Inequality and MMT
For some time now, MMT has been receiving criticism from self-identified progressives charging that MMT economists and advocates aren’t concerned about one of the most pressing problems in modern democracies and especially in the US, namely, increasing and often extreme inequality. MMT supporters have responded by citing much previous work on inequality, a lot of it done at the Levy Institute, by pointing out their great concern over the problem, and their work in advocating for a Federal Job Guarantee that would do more than perhaps any other single piece of legislation to ameliorate both poverty and inequality.
The MMT Uptake Problem
Proponents of the Modern Monetary Theory (MMT) approach to macroeconomics have had many successes since the approach was first synthesized in coherent form by Warren Mosler. There have been successful predictions of economic conditions: much work showing that the historical record accords with the MMT point of view, rather than the views of other approaches and paradigms, and also many instances where representatives of other approaches to economics have suddenly begun to use economic views first put forward by MMT economists.
So, it’s surely true that MMT has been making progress in its quest to become the dominant economic paradigm guiding macroeconomic and fiscal policy in nations. But for some of us writing about issues relating to MMT progress seems painfully slow. A big part of the reason for slow progress is the difficulty of getting MMT views into the mass media consistently, which is seen as a necessary step in getting them popular currency.
Before the “no” vote on Scotland’s independence, The New York Times, carried a post by Neil Irwin in the Upshot making the point that the then upcoming vote “shows a global crisis of the elites.” He argues that the independence drive reflects “. . . a conviction — one not ungrounded in reality — that the British ruling class has blundered through the last couple of decades.” He also thinks that this applies to the Eurozone and the United States to varying degrees, and is “. . . a defining feature of our time.”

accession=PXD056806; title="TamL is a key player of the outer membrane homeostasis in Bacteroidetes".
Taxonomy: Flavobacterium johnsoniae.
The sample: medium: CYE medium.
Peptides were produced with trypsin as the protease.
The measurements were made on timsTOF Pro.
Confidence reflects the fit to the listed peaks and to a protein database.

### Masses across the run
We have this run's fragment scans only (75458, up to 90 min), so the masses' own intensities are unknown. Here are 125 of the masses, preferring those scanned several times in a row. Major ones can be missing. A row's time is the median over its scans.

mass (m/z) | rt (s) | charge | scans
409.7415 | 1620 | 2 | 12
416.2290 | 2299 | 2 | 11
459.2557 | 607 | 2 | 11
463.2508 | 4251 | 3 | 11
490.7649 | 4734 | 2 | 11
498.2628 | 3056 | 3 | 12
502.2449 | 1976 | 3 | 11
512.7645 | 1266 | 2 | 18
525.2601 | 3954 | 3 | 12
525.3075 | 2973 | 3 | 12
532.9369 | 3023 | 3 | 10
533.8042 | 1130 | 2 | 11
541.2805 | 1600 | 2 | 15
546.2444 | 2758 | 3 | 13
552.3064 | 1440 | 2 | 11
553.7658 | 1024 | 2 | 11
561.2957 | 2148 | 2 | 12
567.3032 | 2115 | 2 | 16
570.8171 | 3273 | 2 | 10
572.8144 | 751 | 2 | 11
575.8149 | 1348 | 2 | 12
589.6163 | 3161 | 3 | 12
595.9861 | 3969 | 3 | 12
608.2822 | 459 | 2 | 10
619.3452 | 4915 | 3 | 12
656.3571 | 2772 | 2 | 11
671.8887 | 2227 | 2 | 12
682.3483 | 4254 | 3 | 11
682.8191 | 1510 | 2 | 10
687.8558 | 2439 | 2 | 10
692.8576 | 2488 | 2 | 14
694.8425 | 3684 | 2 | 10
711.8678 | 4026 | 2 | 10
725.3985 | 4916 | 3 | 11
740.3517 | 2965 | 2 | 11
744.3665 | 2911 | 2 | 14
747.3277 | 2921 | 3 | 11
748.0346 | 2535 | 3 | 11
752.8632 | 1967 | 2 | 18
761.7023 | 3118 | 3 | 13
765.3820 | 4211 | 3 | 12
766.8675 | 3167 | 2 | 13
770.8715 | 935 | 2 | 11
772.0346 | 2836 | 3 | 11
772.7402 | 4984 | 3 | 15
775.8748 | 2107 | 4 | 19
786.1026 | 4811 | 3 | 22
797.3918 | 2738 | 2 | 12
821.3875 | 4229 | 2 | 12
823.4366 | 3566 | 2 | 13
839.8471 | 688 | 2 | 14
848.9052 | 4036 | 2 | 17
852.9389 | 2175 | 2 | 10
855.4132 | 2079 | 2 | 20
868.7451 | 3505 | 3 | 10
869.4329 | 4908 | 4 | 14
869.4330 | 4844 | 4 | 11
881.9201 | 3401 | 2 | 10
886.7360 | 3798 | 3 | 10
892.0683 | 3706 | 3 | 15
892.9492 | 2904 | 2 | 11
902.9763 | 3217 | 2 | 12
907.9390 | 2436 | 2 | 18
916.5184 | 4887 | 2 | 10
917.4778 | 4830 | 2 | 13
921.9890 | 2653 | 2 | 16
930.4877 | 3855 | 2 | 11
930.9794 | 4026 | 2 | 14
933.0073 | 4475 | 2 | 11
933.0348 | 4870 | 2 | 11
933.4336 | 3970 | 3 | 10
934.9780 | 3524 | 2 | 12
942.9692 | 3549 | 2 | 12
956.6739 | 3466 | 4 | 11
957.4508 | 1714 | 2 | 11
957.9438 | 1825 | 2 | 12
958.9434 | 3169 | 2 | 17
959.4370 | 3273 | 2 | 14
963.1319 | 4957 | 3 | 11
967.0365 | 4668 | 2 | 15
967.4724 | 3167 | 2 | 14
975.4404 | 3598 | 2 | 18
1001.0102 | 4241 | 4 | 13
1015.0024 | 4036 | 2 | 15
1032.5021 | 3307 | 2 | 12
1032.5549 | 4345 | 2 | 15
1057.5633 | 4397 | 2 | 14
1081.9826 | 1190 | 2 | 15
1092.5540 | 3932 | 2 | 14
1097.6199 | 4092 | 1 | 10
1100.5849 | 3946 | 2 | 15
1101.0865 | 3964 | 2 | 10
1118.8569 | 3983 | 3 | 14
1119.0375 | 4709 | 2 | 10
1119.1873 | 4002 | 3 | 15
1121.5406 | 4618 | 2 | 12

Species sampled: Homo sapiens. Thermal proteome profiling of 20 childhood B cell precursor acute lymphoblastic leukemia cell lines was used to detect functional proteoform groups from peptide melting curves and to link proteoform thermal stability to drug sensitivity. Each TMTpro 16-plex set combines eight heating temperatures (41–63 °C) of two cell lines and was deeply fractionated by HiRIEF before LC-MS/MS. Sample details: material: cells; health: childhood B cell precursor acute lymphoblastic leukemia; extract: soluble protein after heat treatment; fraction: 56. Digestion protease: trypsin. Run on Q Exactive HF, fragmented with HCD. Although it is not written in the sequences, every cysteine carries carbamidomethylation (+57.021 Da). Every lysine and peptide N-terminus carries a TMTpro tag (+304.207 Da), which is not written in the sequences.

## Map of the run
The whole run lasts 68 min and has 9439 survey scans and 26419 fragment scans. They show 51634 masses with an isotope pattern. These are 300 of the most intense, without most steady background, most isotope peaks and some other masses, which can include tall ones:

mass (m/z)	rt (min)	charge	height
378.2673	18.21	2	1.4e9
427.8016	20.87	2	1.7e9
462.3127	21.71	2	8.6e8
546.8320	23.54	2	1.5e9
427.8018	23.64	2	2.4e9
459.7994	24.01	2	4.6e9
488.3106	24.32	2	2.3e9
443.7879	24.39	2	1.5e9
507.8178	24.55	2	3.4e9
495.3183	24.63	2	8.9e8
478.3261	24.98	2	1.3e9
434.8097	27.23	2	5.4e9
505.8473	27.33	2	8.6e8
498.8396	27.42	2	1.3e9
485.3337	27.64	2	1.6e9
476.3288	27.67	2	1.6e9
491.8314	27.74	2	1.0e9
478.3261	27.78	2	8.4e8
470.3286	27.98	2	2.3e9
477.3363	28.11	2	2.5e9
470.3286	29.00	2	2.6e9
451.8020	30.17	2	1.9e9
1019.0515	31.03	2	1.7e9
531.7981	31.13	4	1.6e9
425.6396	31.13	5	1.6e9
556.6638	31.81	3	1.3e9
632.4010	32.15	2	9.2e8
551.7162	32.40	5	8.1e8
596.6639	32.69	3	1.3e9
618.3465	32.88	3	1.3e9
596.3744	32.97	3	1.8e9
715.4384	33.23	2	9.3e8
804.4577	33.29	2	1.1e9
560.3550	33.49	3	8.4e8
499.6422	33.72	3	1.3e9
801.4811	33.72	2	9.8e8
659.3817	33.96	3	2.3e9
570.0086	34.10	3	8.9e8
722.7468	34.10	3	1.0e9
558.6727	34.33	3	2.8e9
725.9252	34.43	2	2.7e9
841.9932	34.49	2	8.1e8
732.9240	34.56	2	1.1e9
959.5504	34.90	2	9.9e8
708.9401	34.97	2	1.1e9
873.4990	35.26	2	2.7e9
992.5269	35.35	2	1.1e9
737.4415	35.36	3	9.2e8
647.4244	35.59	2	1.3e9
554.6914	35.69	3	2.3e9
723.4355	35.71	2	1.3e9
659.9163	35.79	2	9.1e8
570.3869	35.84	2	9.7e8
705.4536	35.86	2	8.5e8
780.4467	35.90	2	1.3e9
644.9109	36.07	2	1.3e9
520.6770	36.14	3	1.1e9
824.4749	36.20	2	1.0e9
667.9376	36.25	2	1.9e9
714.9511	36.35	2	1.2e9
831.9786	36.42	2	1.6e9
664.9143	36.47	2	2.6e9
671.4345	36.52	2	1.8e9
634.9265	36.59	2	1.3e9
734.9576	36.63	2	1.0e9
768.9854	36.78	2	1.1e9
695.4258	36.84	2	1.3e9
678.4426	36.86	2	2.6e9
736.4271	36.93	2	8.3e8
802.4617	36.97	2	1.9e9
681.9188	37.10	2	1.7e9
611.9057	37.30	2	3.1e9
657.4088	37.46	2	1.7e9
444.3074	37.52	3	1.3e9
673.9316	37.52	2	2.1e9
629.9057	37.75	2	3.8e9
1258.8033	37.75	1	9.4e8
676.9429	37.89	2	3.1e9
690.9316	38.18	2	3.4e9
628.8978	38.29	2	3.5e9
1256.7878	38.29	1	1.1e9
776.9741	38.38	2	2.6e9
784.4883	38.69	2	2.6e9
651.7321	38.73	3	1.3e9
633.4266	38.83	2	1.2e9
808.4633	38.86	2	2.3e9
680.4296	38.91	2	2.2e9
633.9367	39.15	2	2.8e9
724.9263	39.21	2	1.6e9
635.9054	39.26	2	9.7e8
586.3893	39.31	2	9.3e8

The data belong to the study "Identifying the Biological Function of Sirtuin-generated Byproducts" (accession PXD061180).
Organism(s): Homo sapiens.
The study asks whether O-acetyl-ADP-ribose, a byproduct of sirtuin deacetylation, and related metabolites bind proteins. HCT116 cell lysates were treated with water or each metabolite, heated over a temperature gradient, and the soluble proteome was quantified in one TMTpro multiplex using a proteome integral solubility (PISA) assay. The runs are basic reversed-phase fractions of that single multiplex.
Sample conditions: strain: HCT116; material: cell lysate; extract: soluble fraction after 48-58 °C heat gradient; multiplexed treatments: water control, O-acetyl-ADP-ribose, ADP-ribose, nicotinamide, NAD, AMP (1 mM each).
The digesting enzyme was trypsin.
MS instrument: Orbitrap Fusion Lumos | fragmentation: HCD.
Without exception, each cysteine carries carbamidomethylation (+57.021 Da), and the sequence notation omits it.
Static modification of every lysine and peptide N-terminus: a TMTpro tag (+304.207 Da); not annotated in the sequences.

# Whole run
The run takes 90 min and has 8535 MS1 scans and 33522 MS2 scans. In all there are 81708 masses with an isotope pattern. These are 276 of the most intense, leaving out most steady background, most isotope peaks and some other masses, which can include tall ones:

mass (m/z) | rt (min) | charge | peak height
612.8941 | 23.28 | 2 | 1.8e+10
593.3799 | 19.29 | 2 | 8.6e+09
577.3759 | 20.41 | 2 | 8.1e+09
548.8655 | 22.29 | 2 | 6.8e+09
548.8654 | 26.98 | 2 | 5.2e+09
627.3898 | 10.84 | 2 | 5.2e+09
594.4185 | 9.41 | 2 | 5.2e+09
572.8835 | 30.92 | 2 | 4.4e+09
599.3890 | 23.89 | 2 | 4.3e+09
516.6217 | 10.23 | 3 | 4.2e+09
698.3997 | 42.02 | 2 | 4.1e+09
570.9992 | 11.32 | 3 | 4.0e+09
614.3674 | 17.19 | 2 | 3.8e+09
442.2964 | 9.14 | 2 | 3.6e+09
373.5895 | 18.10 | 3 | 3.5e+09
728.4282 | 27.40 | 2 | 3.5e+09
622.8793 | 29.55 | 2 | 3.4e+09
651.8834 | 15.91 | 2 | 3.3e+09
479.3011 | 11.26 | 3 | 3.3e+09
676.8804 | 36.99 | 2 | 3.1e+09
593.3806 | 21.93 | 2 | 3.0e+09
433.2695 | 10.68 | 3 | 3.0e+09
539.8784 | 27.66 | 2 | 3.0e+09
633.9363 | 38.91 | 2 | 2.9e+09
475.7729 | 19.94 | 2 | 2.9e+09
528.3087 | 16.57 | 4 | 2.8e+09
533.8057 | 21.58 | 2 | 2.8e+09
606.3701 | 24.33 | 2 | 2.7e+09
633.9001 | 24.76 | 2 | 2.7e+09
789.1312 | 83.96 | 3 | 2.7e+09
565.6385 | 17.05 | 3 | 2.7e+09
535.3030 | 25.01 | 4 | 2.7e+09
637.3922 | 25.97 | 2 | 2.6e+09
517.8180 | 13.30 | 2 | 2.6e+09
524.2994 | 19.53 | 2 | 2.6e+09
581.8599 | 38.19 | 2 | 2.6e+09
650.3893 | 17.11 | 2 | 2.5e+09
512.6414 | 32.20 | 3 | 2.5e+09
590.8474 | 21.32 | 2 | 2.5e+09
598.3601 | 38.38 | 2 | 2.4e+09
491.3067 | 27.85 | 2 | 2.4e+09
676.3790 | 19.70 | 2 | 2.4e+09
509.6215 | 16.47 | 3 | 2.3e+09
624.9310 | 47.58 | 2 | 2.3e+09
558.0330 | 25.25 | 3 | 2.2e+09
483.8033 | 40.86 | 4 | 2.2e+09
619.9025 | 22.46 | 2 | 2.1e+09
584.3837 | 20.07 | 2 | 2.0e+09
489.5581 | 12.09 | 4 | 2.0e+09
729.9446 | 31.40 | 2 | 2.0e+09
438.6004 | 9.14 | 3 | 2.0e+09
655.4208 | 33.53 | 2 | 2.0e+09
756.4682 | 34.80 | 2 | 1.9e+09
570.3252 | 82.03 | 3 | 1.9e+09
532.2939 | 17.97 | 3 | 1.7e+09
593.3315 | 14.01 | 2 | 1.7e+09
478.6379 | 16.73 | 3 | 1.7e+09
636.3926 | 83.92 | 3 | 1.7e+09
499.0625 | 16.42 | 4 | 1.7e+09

Irwin then updated his first post last night, expanding it and recognizing the victory of the “no” votes in the referendum. His new post did not add anything essential to his “global crisis of the elites” diagnosis, so the references and quotations below come solely from his pre-vote post. But the points made apply equally well to his update.
To summarize his argument, for decades now, the elites in major modern, industrial nations have committed leadership blunders and created great discontent among the citizens of their nations, to the point where their polices have contributed to damaging their economies seriously, and the rise of popular resistance embodied in extremist parties and independence movements. Elites have had vast power, but have not lived up to their responsibilities to serve the people of their nations. Discontent with their actions and results is so high that many are questioning the legitimacy of the very governing institutions that claim to serve them, and are exhibiting a greater and greater willingness to do something about these institutions and the policies that they and the elites are generating. Scotland is but one example of that, and his implication is that more examples are in the offing.
It’s significant, some might say even remarkable, that Irwin’s article appeared in The New York Times, since it is a flat out criticism of elite leadership over a number of decades and a warning to elites to improve their performance or deal with the consequences. But I think it still misses the most important question. That question is whether there is a global crisis of elites or a global crisis of democracies? I’m afraid I think that the crisis of elite leadership is only a symptom of the underlying cause of a broader global crisis of democracy. Continue reading